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Conductors: Senior club leaders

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DHS has a long and storied history of clubs and sports, and it currently offers fifteen sports each for boys and girls, along with almost 60 clubs. With so many clubs, there are a large number of leaders, each tasked with upholding the reputation that the club or sport needs. Girls tennis co-captain Casey Borovsky, DECA co-president Jake Conway, and Key Club president Emily Markle shared their stories.




In deciding to try to be a captain, Borovsky was inspired by tennis captains from past years to follow in their footsteps, saying “The girls years above me looked out for the rest of the team so much and really made an impact on my life, and I’m such good friends with them still… I always wanted to be [captain] because I had so much done for me, I wanted to do it for other people. So I ran for captain and I was so excited to get it.”

Being the captain, even of a small group like the tennis team, is a large responsibility, so co-captain Brooke Buranosky was right by her side to help shoulder that load. Borovsky could not have been more appreciative of Buranosky’s help, saying of having a co-captain, “It’s really nice. This year on the tennis team even though there’s two captains there’s only five seniors, so we’ve been working together to do stuff and we’re all in a leadership position… it’s really nice when you can have someone to go to to work together with.”

Mature leadership is key, as Borovsky can attest to from her time with the tennis team, spending day in and day out helping to make those in the mentally and physically grueling sport be the best they can be.

“I think [as a leader] you have to be really compassionate because we’ve all had teachers who are really strict and teachers who kinda care for you, and I think we can all agree that you have more respect for people that take the time out of the day to care for you also,” Borovksy said.

With a tight-knit group of tennis players who were close long before she was captain, Borovsky acknowledged difficulties with separating the friendships from her duties as captain. However, her care for the team was incredibly evident, and she always puts her teammates first.

“I definitely care more about how other people are impacted because I just felt such a strong impact from the older girls on the tennis team, and it’s always been my goal to be that for others,” Borovsky said.





As one would expect, it was Markle’s passion for service that allowed her to elevate to the highest position that the club has to offer.

“I found that there were people very similar to me doing the projects and events in Key Club and I’ve always volunteered here or with my church group and that’s always been part of what I do so I wanted to join a club at school with people like me who enjoy doing the same thing. So I joined freshman year and I liked the projects; I think the best thing was talking to whomever we volunteered for about how they appreciated our hard work,” Markle said.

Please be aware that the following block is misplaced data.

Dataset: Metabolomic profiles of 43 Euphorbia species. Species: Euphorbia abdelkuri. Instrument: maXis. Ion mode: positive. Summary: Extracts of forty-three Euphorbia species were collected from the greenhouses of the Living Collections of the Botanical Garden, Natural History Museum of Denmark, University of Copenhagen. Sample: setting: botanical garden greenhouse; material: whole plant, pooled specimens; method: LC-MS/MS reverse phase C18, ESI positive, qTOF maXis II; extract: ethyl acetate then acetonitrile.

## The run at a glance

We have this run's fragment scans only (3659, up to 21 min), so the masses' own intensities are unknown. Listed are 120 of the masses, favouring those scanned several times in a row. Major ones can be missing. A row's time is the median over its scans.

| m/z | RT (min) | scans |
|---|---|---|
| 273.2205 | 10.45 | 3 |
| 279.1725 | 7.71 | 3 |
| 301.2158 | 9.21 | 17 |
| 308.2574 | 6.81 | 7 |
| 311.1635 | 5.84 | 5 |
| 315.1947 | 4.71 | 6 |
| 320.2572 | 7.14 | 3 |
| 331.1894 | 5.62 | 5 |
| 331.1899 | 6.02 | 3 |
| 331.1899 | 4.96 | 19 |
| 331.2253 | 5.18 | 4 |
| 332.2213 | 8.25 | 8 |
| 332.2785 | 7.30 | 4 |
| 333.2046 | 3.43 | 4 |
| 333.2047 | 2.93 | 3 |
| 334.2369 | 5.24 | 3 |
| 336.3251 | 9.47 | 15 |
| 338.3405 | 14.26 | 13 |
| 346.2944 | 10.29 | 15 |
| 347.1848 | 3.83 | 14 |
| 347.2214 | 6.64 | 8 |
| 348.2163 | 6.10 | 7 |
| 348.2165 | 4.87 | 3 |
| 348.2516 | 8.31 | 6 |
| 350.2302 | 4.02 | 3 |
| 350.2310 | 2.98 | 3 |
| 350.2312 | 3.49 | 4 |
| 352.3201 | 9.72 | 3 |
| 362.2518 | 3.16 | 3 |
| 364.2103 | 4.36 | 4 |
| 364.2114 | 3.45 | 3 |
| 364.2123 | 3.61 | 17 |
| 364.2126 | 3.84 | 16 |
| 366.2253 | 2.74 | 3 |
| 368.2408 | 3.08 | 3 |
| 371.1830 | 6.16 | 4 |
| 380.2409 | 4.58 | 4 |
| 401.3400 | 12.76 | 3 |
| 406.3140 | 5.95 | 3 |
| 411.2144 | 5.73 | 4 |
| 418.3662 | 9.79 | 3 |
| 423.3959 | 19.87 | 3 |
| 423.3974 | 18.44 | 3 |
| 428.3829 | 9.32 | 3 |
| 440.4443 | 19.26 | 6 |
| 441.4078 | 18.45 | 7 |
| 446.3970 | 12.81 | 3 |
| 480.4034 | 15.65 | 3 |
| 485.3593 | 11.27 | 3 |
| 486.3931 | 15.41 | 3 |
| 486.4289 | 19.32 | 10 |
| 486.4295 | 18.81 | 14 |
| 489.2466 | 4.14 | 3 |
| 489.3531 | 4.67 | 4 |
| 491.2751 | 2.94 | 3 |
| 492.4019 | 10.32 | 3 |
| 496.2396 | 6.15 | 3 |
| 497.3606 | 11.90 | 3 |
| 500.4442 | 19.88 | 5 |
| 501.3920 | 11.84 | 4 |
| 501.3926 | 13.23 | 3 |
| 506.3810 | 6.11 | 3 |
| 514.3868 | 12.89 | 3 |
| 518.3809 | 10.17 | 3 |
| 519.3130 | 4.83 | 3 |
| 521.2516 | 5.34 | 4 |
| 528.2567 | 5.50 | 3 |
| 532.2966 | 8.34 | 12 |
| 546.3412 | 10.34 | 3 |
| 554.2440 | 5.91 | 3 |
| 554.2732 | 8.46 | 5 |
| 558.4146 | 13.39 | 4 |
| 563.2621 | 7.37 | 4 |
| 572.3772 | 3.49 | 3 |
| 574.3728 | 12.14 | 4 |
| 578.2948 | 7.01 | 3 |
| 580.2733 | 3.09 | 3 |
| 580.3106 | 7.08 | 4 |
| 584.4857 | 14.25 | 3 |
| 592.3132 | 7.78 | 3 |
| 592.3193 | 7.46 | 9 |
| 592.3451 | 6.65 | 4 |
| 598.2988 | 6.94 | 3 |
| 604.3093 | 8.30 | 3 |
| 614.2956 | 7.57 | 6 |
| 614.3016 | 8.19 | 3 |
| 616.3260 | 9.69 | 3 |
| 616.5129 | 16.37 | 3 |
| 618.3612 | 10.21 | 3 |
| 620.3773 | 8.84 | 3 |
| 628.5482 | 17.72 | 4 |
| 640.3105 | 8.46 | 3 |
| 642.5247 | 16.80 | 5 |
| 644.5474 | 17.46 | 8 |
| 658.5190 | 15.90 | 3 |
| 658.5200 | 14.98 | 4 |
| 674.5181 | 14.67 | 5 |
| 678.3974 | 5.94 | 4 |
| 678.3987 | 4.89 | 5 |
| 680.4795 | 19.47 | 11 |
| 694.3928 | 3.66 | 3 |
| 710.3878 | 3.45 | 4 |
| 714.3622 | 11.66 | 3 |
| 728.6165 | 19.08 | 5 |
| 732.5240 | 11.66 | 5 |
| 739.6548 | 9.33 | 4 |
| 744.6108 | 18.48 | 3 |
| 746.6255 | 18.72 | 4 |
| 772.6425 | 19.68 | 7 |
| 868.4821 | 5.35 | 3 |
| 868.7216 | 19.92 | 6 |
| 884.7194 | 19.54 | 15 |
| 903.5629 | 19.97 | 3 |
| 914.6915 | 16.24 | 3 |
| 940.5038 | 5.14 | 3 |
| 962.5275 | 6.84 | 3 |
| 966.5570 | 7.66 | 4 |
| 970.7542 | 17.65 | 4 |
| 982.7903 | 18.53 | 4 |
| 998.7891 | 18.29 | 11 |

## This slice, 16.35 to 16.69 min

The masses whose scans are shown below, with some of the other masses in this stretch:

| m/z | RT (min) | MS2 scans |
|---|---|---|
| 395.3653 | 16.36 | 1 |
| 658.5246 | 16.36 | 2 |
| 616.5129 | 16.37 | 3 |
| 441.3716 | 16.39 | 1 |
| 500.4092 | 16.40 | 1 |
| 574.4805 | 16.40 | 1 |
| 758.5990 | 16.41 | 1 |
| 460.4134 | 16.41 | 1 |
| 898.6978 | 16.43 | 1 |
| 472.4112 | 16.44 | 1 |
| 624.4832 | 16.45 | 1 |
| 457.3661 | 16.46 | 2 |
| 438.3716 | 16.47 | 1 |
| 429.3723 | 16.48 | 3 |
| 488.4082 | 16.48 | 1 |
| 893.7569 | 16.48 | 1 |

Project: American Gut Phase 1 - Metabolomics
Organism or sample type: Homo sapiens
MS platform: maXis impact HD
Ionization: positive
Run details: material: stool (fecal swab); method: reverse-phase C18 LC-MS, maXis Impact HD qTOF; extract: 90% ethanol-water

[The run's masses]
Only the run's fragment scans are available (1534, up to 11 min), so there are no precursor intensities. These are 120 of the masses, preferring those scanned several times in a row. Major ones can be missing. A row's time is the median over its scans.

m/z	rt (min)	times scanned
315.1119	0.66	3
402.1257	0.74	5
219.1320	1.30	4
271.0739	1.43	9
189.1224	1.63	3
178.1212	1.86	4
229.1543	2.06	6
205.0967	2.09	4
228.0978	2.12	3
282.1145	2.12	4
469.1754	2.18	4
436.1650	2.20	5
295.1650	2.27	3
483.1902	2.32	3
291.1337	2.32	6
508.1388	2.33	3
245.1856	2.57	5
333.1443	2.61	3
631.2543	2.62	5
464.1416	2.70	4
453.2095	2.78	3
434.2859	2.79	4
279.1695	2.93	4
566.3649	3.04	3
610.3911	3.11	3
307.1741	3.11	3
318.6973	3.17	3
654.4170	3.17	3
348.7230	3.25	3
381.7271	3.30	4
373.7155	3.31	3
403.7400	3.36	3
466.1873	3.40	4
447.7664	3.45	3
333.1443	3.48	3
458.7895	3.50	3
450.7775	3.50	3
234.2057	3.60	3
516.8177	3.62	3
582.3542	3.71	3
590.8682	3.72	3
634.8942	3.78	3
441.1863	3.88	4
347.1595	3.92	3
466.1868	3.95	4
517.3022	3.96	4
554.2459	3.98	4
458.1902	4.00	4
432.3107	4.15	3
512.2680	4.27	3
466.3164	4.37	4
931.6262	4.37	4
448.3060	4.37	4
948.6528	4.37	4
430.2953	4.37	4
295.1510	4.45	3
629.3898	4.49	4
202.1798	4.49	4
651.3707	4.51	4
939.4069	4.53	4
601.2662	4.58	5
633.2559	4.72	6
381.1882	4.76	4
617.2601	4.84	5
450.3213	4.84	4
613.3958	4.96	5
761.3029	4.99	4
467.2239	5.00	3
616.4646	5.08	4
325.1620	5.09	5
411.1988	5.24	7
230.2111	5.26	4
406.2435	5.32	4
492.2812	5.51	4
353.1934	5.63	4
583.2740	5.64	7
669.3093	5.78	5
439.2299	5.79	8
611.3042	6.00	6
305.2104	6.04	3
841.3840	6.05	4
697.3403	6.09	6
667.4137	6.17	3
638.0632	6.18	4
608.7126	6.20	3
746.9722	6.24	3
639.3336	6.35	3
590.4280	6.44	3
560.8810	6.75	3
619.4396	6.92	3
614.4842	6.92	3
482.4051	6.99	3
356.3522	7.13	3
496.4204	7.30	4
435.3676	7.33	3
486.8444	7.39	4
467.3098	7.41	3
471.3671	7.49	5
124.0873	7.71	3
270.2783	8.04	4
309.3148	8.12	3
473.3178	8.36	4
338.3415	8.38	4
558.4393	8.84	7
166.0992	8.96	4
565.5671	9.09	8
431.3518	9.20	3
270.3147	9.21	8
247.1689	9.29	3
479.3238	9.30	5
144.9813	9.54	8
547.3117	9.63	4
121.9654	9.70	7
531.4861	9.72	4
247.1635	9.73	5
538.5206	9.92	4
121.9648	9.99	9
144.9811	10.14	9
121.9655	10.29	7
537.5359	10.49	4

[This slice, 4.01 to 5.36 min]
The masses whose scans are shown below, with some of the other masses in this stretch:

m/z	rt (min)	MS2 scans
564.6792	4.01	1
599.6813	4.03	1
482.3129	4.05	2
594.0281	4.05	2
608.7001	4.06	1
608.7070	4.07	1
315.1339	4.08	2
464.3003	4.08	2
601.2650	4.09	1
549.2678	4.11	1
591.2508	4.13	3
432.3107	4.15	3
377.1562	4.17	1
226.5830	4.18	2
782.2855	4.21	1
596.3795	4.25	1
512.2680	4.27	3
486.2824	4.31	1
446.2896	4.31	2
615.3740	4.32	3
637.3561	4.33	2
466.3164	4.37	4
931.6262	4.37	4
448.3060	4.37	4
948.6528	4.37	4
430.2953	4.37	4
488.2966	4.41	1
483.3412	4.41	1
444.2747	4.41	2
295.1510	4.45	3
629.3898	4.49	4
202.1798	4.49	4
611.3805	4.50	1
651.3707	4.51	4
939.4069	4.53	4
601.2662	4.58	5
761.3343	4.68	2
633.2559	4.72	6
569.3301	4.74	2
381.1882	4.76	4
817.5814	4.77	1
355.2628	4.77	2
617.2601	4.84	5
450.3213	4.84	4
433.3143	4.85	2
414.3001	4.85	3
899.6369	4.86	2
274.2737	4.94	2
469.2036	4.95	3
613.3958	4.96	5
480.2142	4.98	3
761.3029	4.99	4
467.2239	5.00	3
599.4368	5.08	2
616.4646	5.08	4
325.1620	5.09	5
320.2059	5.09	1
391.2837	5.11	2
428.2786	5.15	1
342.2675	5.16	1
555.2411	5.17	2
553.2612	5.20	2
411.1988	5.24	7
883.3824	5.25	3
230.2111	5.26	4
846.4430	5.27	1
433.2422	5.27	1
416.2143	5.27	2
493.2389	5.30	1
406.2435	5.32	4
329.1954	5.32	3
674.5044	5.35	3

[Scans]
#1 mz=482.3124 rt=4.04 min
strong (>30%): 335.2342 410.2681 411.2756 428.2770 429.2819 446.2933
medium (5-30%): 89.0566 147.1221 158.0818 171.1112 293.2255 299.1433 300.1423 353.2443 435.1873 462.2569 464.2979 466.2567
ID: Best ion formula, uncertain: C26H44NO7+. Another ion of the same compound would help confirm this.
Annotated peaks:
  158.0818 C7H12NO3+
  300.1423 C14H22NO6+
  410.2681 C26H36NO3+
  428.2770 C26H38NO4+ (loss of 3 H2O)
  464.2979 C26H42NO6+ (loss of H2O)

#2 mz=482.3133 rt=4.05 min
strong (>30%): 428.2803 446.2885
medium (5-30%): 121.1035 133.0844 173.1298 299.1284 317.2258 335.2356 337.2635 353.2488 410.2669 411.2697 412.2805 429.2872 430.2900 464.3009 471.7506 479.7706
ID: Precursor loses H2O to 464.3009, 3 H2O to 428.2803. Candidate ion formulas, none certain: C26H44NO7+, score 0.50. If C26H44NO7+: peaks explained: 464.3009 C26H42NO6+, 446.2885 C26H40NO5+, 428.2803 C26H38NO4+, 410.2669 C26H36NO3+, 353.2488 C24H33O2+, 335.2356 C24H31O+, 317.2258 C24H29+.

But unlike Borovsky, Markle did not have the good fortune of a strong, active club leader to look up to. Her freshman year, the year before  she became service project coordinator—a task she described as “hands down, [the club’s] biggest officer position”—the president at the time did not go to any of the events, leaving her service project coordinator predecessor to run the club herself. It’s something that Markle changed drastically as president, saying of the service projects that she’s “someone who enjoys doing [service projects], so why wouldn’t I go?”

With Markle’s leadership presenting itself in such stark contrast to those who came before her, Markle acknowledged that it could be difficult for someone to keep up her strong example and continue her amazing work. However, she had some advice to offer.

“I think it takes a lot to put yourself in front of so many people—Key Club is one of the largest clubs at Deerfield, right now we have 100 active members, by the end of the year that’ll decrease to about 35— but still, it’s a lot of volunteers… You have to not just be a role model but you have to show that this is what you’re passionate about; if you’re going to be in that high up of a position you have to set that example,” Markle said.





DECA is consistently Deerfield High School’s largest club, seemingly always having roughly 200 members to start this year. The club weans down its membership by competing in three levels of competition—regional, state and international—over the course of the school year.   

Even with two presidents and two sponsors (Mr. Lukens and Mr. Navickas), there is a lot of work to go around in organizing such a large group, and focus is hard to keep. That’s where Conway and co-president Matthew Swill come in.

“We have to lead every meeting, that’s the biggest role, but also making sure that everyone’s ready for competition; that’s definitely a challenge for a 207 person club,” Conway said.

Conway strongly believes that his job would not be possible without the help of Swill and the officers who work in leadership positions below him.

“I think having a co-president as well as an officer team helps because it’s not one person left to do all the work; we can split it up so it’s not on one person’s shoulders, and it’s easier to get our message across,” Conway said.   

DECA’s success was evident this year, having sent 16 members to internationals in Los Angeles, and Conway hopes that the group continues with that level of success in his absence. It will be a big question mark for all three groups to follow in the footsteps of their highly respected leaders, but as shown, they have plenty of tutelage to offer to those who follow in their footsteps.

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Conductors: Senior club leaders